Right side up people (those who live in the northern hemisphere) believe that they can never see The Southern Cross in the sky. Similarly, upside down people (such as Aussies and Kiwis) believe that they can never see The Big Dipper. Wrong on both counts. People in the zone 25N to 25S can see both constellations at certain times of the year. Marathon is just at that 25 N boundary, and right now we are close to the winter solstice.
I got interested in this a few years back. We were sailing one night in The Hawk Channel, heading for Marathon. I happened to glance over my left shoulder, and there were four bright stars obviously suggestive of a cross shape. "Must be the Southern Cross," I thought despite the fact that I had never seen The Southern Cross before. My second thought was, "Nah, that can't be. We can't see it from here."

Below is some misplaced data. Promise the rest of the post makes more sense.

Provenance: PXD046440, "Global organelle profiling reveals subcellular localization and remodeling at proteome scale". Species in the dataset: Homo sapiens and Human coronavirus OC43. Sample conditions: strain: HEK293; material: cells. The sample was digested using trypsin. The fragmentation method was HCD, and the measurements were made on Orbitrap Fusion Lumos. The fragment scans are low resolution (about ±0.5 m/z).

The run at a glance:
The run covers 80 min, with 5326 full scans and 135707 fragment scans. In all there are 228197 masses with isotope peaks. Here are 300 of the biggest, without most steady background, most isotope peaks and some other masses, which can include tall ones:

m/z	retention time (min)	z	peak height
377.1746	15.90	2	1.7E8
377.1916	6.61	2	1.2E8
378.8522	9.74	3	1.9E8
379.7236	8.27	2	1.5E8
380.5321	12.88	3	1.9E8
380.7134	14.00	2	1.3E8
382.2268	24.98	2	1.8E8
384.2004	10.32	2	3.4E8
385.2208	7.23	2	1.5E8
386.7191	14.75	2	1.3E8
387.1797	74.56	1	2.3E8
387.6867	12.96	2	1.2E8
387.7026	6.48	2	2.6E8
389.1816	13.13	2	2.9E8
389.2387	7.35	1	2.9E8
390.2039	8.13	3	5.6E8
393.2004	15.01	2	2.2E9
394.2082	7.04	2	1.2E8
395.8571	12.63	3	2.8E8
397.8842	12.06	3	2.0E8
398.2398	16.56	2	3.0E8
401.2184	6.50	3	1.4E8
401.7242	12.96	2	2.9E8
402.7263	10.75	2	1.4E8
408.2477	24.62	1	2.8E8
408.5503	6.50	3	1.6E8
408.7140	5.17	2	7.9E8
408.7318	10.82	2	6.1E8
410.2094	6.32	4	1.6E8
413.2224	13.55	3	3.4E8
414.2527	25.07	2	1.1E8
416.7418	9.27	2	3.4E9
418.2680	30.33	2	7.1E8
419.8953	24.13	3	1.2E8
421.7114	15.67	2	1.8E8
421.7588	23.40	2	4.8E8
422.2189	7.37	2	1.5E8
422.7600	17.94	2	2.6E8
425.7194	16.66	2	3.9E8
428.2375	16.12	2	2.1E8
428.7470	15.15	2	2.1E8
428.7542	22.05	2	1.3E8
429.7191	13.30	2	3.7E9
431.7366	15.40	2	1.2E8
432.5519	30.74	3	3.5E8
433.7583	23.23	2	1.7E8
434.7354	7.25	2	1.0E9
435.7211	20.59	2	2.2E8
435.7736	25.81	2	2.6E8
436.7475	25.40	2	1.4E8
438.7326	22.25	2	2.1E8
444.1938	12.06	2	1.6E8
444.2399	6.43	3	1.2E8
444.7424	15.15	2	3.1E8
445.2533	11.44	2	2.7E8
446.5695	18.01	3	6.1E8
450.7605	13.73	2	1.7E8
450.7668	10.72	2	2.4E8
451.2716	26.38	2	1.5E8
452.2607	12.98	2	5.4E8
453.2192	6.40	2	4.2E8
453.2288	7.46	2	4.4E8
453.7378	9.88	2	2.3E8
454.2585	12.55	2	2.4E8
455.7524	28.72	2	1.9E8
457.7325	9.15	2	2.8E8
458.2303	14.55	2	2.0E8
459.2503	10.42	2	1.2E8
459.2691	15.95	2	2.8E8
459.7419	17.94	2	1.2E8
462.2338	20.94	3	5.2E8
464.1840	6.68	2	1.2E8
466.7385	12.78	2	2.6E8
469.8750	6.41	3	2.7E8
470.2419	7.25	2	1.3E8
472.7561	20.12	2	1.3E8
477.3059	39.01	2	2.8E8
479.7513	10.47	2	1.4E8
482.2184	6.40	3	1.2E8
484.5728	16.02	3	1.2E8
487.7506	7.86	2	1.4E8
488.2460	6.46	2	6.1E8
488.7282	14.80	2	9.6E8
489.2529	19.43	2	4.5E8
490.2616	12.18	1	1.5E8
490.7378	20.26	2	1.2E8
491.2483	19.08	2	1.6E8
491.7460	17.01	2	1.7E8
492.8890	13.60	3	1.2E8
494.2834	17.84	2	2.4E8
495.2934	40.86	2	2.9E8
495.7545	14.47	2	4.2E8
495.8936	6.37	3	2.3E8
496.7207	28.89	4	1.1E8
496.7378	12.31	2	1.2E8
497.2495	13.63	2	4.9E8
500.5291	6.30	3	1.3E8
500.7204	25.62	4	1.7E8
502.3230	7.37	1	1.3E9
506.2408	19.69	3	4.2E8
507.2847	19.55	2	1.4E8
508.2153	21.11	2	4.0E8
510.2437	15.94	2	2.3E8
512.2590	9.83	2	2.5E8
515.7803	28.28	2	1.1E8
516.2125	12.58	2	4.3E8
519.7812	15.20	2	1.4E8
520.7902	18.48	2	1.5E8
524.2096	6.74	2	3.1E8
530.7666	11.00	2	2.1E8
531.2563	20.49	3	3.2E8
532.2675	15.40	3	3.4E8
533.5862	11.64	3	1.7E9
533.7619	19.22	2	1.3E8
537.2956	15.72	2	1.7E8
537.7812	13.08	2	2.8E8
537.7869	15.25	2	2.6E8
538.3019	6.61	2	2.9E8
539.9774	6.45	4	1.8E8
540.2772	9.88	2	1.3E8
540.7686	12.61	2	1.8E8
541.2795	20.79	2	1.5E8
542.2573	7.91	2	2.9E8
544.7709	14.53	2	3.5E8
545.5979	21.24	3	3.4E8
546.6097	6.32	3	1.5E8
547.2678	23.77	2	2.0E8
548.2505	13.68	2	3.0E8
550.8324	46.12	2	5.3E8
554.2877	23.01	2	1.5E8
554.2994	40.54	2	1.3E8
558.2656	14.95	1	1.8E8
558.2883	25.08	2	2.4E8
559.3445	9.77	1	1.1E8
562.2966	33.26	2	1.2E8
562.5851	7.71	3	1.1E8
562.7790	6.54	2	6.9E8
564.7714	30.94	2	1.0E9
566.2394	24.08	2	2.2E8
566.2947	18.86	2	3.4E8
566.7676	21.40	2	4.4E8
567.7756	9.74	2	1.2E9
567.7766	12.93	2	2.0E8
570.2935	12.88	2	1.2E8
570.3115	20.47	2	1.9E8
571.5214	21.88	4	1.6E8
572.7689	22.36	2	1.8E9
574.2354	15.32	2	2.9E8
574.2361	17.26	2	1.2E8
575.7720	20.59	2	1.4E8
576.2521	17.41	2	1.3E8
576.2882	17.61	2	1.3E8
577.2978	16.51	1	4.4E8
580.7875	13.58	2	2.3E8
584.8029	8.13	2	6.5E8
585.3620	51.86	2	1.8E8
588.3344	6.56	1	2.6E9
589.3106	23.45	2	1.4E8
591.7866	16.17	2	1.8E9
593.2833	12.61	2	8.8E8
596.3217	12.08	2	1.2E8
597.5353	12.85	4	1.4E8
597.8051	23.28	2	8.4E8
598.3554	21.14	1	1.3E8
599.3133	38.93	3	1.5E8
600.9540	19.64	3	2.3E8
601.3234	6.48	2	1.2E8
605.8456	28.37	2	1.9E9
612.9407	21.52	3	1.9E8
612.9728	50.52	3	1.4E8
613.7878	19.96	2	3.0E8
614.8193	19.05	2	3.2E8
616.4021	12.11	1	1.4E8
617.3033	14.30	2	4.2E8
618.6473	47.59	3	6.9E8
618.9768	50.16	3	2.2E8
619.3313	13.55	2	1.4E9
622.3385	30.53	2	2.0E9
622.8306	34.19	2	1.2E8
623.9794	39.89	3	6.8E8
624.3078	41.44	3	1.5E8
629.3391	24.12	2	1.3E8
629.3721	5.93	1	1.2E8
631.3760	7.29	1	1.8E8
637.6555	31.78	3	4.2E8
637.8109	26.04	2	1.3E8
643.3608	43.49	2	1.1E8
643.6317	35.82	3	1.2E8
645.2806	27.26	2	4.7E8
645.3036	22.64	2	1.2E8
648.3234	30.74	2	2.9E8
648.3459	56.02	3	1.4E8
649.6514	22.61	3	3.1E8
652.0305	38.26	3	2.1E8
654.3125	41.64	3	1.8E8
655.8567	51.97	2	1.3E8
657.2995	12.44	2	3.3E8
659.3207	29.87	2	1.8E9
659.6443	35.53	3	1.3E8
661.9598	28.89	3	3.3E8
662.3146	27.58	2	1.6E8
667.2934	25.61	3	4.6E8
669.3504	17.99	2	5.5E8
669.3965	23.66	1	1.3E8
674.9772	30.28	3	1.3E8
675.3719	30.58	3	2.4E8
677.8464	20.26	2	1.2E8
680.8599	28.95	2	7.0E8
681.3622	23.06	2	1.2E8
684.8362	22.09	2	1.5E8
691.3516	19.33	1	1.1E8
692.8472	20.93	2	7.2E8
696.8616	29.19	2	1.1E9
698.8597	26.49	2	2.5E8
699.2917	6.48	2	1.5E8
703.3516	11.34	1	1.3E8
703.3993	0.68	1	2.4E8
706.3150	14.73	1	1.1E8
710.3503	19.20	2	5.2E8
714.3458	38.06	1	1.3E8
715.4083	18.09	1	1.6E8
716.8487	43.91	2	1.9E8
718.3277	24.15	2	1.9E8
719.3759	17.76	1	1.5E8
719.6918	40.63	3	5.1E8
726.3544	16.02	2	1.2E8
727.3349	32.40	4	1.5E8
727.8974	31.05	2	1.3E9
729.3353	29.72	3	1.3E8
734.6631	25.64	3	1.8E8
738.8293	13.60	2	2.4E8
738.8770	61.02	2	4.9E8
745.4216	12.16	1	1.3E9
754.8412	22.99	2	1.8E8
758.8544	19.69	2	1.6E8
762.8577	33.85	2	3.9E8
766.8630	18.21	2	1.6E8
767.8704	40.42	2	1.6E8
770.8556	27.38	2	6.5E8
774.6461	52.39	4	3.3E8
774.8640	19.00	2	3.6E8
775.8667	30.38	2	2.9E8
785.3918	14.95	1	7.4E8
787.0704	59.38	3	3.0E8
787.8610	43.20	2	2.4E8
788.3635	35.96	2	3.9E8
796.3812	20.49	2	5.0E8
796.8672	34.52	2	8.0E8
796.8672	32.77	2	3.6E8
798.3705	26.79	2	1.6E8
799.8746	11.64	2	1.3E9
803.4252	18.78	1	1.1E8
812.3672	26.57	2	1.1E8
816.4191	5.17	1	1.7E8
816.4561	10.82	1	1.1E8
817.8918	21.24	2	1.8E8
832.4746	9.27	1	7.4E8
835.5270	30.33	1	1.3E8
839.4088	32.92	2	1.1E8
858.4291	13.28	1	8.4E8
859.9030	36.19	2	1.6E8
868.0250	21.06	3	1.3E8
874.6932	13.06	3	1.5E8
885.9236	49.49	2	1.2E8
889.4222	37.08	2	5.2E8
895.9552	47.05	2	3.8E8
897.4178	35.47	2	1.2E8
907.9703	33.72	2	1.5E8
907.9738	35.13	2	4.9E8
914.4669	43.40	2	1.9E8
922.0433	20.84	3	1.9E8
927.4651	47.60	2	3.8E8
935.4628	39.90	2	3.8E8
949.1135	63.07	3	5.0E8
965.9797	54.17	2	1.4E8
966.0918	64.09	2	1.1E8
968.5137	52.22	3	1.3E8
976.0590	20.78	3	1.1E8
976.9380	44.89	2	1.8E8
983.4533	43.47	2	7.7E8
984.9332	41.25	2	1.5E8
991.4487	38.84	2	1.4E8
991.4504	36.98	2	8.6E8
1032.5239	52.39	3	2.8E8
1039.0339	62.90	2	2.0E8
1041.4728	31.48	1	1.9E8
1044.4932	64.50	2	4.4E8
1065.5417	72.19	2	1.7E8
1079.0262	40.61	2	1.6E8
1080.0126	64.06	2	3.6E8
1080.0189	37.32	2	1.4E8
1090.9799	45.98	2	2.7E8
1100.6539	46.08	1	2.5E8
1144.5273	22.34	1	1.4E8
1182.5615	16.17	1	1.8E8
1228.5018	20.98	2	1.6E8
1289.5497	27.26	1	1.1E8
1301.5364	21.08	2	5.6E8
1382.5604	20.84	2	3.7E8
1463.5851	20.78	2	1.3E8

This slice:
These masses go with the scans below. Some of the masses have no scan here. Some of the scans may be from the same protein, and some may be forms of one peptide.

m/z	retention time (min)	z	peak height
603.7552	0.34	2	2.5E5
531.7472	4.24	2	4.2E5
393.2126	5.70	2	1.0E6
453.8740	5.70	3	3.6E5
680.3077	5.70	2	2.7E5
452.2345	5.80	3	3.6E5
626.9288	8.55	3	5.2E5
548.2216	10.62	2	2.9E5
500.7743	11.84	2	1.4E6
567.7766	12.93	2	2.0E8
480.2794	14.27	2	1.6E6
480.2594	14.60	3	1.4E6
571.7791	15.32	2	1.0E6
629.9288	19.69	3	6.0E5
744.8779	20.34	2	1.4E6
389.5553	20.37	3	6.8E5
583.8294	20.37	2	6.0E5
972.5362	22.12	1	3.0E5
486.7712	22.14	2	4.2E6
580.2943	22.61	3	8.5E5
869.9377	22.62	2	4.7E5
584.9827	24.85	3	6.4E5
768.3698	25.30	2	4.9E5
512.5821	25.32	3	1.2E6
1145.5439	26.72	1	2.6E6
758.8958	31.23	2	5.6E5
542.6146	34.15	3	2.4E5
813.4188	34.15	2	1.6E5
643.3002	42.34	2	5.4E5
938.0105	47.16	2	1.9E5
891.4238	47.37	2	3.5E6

Well, I checked out that assertion using Stellarium, the free planetarium program for your PC or MAC. The screen shot below shows how the sky will look at 05:32 tomorrow morning from Key West. The Southern Cross sits just above the letter S. All four stars are above the horizon only 30 minutes.
But seeing it won't be easy. Inside Boot Key Harbor, the view of the southern horizon is blocked by buildings and mangroves. You need to be anchored out in the Hawk Channel. Even then, the southern horizon is hidden behind the clouds that hang over The Gulf Stream most nights, so you'll have to find an exceptional day.
But the more the obstacles, the sweeter the victory if you do see it. Good Luck